After all, the DAP is not very well known for its transparency either. Heck, it's not even known for principled leadership in its equivalent of corporate "middle management". After all, more than a few have used the party to get elected to public office, and then enrich themselves by virtue of their positions. Rather than join the Chinese tycoon party (the Malaysian Chinese Association, or MCA), where competition for the opportunity to run in an election is tough, many have opted to rise through the DAP ranks to gain public office - and then jump ship to MCA. Some specific cases: Tiger Le from Lobak Seremban, Khoo Seng Hock from Temiang, Seremban and Chin Nyok Soo et al from Penang.
All this could be solved if the DAP reached out to the grassroots by electing its leadership through primary elections. But does the DAP value the grassroots that highly? Or does its leadership value their own skin more than the party and the nation? Tough question. But looking right at the top to Karpal Singh, that fiery bulldog, I'd be surprised if the former were true. After all, this is the same man who couldn't be bothered to open a service centre for his constituents in Penang, forcing them to visit his legal office for help.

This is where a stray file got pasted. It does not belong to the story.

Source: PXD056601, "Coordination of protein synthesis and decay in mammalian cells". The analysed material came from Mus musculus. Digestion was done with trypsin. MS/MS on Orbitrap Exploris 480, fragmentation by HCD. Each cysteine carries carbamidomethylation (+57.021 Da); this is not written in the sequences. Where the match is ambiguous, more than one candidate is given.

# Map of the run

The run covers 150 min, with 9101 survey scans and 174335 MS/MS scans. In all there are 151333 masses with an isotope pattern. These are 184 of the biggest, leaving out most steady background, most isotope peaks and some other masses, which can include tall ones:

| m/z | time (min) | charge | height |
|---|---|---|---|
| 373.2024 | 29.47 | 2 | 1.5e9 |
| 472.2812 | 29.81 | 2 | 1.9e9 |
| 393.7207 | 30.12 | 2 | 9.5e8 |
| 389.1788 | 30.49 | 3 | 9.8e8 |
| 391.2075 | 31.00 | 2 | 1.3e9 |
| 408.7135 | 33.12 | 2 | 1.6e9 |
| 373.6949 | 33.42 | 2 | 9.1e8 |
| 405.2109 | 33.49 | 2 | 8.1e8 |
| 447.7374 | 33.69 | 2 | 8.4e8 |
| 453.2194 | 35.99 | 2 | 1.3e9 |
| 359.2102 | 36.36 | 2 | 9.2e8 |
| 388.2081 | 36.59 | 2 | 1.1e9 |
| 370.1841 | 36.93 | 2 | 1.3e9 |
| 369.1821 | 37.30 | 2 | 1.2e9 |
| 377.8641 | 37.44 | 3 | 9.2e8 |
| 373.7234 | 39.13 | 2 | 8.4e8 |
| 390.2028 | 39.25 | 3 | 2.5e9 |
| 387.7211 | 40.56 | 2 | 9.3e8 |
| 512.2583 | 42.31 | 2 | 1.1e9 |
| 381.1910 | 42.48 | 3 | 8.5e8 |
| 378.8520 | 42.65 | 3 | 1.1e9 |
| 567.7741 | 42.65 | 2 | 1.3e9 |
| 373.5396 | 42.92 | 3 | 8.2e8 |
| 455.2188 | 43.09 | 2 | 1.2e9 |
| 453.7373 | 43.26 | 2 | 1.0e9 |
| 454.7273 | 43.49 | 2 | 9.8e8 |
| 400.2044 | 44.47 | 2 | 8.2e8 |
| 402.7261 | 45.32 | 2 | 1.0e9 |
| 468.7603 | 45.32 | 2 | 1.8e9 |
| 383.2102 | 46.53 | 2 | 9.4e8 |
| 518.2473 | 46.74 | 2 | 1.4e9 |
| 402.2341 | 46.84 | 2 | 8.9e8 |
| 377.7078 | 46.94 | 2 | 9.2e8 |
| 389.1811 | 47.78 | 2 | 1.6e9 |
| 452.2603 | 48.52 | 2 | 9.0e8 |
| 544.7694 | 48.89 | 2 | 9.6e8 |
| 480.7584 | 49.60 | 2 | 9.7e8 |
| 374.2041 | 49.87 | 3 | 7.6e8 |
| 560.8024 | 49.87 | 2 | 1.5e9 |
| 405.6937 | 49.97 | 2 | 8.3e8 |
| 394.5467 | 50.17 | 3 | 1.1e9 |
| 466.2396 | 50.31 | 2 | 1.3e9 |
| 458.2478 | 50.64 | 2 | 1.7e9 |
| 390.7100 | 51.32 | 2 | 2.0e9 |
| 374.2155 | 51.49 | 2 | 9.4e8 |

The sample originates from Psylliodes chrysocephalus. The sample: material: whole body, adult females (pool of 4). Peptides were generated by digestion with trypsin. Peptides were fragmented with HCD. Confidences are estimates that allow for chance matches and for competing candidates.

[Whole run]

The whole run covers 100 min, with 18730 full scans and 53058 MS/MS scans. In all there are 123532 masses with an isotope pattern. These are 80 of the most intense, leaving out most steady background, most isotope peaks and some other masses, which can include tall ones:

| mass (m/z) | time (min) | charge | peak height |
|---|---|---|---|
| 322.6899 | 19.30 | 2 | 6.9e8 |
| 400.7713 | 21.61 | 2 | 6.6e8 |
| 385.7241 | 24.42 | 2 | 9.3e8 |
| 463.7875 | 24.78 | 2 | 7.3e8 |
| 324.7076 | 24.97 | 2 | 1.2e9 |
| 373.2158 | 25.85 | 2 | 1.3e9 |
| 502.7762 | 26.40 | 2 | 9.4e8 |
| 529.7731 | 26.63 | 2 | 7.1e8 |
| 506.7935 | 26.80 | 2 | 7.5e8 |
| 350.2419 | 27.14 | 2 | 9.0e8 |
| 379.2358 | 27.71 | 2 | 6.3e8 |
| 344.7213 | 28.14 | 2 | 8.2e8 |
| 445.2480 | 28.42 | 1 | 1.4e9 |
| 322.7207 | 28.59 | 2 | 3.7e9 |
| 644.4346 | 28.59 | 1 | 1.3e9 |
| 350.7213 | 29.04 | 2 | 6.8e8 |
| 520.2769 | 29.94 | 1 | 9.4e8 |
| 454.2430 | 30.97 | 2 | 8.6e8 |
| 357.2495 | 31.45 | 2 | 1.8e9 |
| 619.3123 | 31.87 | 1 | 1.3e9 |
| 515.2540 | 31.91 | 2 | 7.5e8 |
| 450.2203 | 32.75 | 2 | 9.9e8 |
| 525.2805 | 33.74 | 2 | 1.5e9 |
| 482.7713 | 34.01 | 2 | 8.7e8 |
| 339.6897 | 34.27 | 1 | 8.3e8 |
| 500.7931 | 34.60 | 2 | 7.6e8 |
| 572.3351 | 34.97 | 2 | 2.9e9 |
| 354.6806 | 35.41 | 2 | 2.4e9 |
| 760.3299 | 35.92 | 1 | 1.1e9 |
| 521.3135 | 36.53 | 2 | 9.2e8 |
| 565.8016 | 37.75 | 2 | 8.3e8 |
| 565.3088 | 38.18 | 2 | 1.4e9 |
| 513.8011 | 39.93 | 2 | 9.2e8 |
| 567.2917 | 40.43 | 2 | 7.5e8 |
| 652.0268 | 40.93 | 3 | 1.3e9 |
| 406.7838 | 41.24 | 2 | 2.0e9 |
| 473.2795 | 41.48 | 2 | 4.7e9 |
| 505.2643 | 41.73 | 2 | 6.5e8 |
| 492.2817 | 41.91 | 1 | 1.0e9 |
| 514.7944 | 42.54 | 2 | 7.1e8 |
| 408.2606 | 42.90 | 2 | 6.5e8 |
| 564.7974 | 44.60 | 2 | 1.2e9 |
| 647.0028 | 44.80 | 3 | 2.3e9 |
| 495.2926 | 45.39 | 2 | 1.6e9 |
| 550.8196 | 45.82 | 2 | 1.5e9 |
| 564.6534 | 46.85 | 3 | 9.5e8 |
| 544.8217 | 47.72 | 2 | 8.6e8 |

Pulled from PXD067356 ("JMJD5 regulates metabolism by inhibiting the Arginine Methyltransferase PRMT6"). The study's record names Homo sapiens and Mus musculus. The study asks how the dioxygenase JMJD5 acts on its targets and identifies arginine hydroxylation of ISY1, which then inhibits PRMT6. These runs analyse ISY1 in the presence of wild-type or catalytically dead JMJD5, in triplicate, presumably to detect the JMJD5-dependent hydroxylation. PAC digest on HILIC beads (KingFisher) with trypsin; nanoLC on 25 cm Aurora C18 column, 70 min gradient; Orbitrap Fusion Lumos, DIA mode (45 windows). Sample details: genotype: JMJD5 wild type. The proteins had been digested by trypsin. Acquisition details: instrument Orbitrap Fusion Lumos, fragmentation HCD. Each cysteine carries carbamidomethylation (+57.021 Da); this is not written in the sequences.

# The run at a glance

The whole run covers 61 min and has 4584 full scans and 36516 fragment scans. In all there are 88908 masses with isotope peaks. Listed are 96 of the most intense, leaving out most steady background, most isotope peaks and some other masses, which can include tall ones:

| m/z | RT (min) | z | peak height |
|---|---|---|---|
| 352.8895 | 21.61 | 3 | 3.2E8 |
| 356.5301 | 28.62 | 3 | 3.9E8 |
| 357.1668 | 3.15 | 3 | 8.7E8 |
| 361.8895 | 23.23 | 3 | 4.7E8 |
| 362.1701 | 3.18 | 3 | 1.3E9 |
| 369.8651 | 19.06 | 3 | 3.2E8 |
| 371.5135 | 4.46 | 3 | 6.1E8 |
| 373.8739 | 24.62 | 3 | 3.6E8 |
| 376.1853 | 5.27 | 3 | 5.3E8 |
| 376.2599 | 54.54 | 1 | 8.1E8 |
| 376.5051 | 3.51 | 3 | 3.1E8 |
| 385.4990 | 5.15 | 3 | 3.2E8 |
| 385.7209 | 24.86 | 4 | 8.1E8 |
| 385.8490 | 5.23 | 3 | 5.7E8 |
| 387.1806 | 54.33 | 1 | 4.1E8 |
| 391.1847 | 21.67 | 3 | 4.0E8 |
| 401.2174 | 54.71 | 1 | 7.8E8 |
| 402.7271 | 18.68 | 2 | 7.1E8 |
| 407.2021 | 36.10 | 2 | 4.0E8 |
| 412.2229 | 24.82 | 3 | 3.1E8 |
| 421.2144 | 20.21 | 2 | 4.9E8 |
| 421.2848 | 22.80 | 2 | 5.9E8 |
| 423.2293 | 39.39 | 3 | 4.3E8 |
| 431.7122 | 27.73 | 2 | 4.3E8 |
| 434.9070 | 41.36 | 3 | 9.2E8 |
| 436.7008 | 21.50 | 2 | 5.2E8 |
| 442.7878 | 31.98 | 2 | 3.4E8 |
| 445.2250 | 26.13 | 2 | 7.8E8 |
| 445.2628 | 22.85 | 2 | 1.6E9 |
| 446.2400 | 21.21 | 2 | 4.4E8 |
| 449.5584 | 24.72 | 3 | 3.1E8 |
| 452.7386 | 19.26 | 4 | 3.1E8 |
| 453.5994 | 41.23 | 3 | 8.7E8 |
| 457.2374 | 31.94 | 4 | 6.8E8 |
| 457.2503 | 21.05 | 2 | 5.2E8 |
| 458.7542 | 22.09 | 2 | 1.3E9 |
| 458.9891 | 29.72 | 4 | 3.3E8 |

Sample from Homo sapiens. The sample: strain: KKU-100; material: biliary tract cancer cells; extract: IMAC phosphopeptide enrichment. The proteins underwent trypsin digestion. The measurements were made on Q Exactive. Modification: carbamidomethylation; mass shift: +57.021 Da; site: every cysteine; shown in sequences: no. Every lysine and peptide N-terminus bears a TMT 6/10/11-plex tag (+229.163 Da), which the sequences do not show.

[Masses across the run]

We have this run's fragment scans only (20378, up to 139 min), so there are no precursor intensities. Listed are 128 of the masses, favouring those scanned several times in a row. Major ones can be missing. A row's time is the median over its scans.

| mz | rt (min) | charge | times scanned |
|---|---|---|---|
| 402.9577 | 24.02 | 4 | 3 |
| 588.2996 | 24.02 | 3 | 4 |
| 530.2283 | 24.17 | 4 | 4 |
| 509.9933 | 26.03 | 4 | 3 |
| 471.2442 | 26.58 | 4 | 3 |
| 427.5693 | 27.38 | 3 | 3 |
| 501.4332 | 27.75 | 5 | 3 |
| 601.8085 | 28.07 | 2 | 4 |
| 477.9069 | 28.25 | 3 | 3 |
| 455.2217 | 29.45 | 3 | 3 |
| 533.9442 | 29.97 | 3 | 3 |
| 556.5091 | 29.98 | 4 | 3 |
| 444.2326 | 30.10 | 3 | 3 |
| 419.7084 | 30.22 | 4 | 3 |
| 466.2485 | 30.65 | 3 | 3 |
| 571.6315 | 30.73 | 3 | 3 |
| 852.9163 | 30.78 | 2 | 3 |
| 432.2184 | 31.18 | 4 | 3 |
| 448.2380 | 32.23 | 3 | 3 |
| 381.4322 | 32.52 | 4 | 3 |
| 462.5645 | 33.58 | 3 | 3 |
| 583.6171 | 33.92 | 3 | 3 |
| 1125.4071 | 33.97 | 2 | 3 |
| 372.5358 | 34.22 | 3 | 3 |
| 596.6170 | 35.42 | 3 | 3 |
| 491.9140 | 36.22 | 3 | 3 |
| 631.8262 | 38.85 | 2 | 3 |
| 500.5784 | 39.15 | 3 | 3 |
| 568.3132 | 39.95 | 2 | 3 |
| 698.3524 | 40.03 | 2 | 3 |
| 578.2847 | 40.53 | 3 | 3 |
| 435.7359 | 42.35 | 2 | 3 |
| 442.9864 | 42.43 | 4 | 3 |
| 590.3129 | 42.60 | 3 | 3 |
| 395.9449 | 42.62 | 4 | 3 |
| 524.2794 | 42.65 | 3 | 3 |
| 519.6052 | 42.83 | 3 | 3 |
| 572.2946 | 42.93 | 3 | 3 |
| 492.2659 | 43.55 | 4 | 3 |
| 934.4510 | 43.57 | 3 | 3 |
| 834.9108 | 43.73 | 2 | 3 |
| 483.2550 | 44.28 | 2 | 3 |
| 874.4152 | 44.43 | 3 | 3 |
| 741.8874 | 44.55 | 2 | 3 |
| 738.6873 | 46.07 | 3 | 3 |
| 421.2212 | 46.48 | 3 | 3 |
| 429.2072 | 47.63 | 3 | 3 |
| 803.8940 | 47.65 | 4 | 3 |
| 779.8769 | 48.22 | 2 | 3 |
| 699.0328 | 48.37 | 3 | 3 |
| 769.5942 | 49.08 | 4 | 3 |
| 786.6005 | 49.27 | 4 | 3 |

The DAP is undoubtedly the best of a rotten lot (this lot is the Opposition, of course). But how much of a compliment can that be? The DAP needs to drastically reform itself, and reposition itself as a new party - one with vigour, full of young energy and dedicated to Malaysians and not just the Chinese or non-Malays. Here, it's all a question of PR - window-dressing. But before that is attended to, there is much more that has to be addressed. Deep faultlines threaten to tear the party apart if it doesn't get its act together. The DAP has to act now to reform itself, or risk becoming yet another footnote in the history of Malaysian politics.